Since then, it has hosted political debates, concerts, scientists, historians, novelists, poets, philosophers, economists, environmentalists, and even a self-described sociopath. In 2005, in large part because of his Town Hall efforts, Brewster received a Mayor’s Arts Award for being a "cultural catalyst," and the Municipal League honored him as citizen of the year. That same year, at 66, he resigned as executive director to start a new venture.

Crosscut, Folio, Post Alley

As the Web ascended in the early twenty-first century as a prime medium, taking with it advertisers and readers, print newspapers declined precipitously, of which the print editions of the Seattle P-I, The Weekly, and The Stranger were local casualties.

Brewster, again with financing from civic-minded investors, began his own online newspaper in 2007: Crosscut. He was concerned not just about the reduced competition for The Seattle Times and TV stations, but about "the growing fatalism of Seattle journalism" and the lack of "constructive journalism" that looks for solutions, not just problems ("Weekly's Founding Editor ..."). He intended Crosscut to be a for-profit venture, but after 18 months, he converted it to a nonprofit. "I'm very optimistic about this nonprofit model as a way out of the trap" of needing to rely on ads, he said. Although it wouldn’t turn ads away, Crosscut as a nonprofit could also receive tax-deductible donations and grants ("As Online Ads Slow ...").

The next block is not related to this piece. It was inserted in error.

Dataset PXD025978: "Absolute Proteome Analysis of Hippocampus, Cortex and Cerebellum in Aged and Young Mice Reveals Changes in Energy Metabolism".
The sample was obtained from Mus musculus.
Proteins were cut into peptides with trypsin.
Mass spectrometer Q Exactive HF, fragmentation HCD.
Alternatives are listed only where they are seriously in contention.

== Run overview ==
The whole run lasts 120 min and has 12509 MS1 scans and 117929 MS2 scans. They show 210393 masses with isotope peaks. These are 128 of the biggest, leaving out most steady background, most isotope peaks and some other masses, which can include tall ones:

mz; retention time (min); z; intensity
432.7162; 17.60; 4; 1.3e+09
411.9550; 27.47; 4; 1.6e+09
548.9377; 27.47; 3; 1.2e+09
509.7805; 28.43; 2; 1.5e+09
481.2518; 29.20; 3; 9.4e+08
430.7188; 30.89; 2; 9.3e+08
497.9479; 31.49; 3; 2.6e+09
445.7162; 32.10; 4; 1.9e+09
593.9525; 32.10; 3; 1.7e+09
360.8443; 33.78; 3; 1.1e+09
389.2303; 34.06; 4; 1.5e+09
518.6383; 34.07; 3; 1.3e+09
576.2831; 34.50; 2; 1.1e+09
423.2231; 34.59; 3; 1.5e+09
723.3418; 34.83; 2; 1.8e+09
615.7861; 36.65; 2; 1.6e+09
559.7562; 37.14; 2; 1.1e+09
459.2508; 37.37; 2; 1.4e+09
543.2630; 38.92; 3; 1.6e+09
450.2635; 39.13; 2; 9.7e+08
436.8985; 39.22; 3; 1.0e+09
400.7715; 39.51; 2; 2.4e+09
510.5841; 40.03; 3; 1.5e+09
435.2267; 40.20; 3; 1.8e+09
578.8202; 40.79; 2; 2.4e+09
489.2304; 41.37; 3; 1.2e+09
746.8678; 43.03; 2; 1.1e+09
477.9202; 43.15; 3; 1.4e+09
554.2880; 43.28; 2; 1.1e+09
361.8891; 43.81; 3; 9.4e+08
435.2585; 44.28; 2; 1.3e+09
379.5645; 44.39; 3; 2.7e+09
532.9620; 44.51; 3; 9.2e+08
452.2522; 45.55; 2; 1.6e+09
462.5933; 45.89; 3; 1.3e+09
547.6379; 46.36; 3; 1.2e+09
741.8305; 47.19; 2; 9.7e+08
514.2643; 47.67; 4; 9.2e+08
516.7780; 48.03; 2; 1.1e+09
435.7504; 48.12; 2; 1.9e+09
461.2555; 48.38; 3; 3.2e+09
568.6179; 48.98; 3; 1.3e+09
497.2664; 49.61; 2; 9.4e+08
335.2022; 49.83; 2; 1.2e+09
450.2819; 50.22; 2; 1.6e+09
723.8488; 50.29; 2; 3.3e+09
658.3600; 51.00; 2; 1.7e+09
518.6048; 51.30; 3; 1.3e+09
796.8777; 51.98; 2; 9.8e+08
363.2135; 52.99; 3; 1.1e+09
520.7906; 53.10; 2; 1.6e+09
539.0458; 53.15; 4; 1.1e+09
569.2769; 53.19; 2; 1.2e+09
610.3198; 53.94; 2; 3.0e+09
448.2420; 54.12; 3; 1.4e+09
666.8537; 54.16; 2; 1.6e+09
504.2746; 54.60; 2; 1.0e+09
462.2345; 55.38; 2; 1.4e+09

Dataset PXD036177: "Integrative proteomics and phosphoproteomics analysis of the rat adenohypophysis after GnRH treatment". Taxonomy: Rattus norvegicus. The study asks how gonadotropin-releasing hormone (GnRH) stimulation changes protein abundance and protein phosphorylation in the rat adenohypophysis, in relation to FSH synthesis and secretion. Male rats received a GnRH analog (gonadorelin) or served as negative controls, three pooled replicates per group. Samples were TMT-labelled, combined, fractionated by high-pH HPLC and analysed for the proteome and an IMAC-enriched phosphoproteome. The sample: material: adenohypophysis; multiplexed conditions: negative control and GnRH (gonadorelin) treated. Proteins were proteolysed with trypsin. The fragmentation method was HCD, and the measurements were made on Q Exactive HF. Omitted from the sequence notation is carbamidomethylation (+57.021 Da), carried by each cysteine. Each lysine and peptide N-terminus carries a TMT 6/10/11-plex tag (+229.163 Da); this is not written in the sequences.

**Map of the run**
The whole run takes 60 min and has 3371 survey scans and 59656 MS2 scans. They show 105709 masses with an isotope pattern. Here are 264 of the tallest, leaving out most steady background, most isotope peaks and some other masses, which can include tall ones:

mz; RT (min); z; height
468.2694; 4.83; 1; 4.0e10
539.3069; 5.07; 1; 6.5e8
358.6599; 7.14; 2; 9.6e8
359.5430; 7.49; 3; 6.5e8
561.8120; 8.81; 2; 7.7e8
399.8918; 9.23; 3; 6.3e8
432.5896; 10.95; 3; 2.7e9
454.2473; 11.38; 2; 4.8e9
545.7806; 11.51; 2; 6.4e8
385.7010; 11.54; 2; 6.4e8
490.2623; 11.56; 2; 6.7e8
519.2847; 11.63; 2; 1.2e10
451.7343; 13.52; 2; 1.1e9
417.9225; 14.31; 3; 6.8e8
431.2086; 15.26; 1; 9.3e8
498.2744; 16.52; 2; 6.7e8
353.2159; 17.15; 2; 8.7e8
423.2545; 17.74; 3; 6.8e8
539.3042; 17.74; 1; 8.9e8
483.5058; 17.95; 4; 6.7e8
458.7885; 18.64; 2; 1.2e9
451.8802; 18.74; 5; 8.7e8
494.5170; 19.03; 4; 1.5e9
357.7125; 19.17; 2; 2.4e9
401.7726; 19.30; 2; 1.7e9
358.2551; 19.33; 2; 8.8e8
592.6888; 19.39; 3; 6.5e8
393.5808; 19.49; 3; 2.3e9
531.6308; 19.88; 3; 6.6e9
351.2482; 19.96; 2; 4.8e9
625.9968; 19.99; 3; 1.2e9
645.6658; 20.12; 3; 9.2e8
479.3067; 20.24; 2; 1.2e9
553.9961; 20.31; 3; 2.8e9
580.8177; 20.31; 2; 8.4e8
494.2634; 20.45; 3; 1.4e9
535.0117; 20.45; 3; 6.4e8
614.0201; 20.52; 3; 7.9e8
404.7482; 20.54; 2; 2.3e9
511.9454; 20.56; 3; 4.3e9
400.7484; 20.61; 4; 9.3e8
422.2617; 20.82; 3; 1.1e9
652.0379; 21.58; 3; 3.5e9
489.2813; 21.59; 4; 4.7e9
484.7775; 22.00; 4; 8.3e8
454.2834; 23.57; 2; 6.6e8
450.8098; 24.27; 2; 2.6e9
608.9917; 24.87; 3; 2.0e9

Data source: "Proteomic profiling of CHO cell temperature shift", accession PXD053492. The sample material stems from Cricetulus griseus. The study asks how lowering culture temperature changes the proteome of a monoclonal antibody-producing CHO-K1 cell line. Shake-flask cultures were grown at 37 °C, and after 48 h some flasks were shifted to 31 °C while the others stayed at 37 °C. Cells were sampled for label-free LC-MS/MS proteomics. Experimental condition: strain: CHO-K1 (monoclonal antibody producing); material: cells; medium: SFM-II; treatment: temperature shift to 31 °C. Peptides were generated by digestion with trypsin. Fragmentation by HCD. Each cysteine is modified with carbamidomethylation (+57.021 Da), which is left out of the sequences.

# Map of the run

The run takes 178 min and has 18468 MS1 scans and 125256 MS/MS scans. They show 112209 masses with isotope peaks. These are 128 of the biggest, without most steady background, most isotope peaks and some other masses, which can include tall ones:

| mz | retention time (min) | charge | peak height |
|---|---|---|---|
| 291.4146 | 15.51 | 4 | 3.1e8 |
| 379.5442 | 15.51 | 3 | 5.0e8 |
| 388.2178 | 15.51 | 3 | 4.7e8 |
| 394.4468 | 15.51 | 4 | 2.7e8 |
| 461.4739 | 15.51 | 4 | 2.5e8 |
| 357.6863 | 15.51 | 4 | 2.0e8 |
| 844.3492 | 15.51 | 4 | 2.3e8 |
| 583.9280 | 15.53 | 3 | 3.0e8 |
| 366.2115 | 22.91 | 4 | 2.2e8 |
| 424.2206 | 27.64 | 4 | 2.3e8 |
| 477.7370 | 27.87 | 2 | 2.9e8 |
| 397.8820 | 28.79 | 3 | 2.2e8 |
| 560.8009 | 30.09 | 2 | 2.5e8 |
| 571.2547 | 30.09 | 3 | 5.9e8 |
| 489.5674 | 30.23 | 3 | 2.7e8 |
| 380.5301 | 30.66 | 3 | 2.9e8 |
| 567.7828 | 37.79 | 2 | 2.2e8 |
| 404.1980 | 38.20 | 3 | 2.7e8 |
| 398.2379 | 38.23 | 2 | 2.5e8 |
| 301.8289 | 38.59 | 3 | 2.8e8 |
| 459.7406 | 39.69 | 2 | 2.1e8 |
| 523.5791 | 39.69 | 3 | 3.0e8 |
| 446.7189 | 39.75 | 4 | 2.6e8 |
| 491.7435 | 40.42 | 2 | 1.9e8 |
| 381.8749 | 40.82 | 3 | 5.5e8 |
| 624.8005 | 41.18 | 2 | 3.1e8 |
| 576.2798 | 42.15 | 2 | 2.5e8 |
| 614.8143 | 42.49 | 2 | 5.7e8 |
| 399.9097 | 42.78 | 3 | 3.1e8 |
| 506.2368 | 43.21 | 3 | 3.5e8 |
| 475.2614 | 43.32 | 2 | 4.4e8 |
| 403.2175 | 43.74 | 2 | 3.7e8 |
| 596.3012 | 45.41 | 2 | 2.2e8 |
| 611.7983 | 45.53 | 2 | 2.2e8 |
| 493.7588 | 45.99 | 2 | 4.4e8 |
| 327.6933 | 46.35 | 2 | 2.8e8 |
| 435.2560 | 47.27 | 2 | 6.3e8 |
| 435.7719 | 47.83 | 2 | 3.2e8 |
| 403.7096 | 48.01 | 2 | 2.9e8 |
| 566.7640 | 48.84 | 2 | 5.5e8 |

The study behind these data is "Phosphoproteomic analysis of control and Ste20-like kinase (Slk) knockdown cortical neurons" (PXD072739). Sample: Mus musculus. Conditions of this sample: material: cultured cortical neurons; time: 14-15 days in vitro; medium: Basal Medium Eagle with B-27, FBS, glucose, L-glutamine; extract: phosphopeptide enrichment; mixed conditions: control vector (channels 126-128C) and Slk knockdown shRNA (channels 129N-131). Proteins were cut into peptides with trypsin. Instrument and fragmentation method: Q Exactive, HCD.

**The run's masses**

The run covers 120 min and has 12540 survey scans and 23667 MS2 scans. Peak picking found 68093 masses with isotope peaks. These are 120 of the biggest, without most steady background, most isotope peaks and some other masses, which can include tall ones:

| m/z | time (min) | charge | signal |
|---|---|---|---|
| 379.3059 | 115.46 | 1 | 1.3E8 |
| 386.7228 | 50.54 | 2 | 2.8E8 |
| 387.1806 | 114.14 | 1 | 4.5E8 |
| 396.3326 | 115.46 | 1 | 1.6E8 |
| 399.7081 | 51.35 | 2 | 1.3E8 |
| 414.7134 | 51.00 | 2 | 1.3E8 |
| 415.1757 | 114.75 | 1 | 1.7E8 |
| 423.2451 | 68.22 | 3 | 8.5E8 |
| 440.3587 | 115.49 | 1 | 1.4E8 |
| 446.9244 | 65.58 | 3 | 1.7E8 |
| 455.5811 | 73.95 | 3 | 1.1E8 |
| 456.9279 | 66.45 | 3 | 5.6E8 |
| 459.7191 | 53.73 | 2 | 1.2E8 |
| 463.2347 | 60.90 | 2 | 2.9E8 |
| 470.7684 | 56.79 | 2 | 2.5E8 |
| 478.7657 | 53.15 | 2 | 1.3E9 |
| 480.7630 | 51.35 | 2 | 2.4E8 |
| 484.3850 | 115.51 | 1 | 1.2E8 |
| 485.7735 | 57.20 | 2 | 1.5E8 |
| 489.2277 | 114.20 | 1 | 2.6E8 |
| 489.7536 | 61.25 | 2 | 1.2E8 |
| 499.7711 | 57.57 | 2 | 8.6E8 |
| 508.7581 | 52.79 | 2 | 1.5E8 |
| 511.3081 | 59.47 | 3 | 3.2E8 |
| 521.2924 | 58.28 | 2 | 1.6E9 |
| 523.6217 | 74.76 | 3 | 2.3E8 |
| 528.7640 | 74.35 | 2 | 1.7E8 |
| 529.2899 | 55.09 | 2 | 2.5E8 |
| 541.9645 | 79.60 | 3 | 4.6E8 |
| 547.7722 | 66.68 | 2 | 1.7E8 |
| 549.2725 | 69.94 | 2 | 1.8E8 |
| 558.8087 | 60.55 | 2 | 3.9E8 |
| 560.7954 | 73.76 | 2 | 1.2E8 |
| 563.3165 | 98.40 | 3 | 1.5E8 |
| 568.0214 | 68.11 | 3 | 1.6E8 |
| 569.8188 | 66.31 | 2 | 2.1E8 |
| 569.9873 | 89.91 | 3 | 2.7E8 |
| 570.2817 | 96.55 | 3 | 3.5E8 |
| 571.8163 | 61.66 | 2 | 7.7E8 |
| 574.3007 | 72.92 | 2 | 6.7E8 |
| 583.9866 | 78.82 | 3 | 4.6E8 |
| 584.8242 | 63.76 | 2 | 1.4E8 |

Crosscut continued the kind of journalism Brewster liked, featuring strong writers with strong opinions about local issues. By 2015, however, Crosscut was running out of money and steam, and down to five employees, Brewster said. He arranged a merger of Crosscut with public TV station KCTS-9. The combined entity became Cascade Public Media, with more resources, more staff, and mixed-media collaboration. Brewster called it "one of the (rare) success stories in local media" (Brewster, "Media Merger ..."). Crosscut was renamed Cascade PBS.

Brewster ended his tenure at Cascade/Crosscut in 2019, but it hadn’t been a monogamous relationship. In 2014, he had founded the nonprofit Folio: Seattle Athenaeum, a private library open to anyone willing to subscribe. (In 2024, individual subscriptions were $150 a year, half that for students.) "We have the advantage of intimacy and homogeneity," Brewster said. "Libraries are increasingly community centers, with a not-so-intense focus on the book. We’re trying to create something that is really book-centered" ("Subscription Library ..."). Subscription libraries weren’t a new concept. The oldest in the U.S. was founded by Benjamin Franklin in 1732.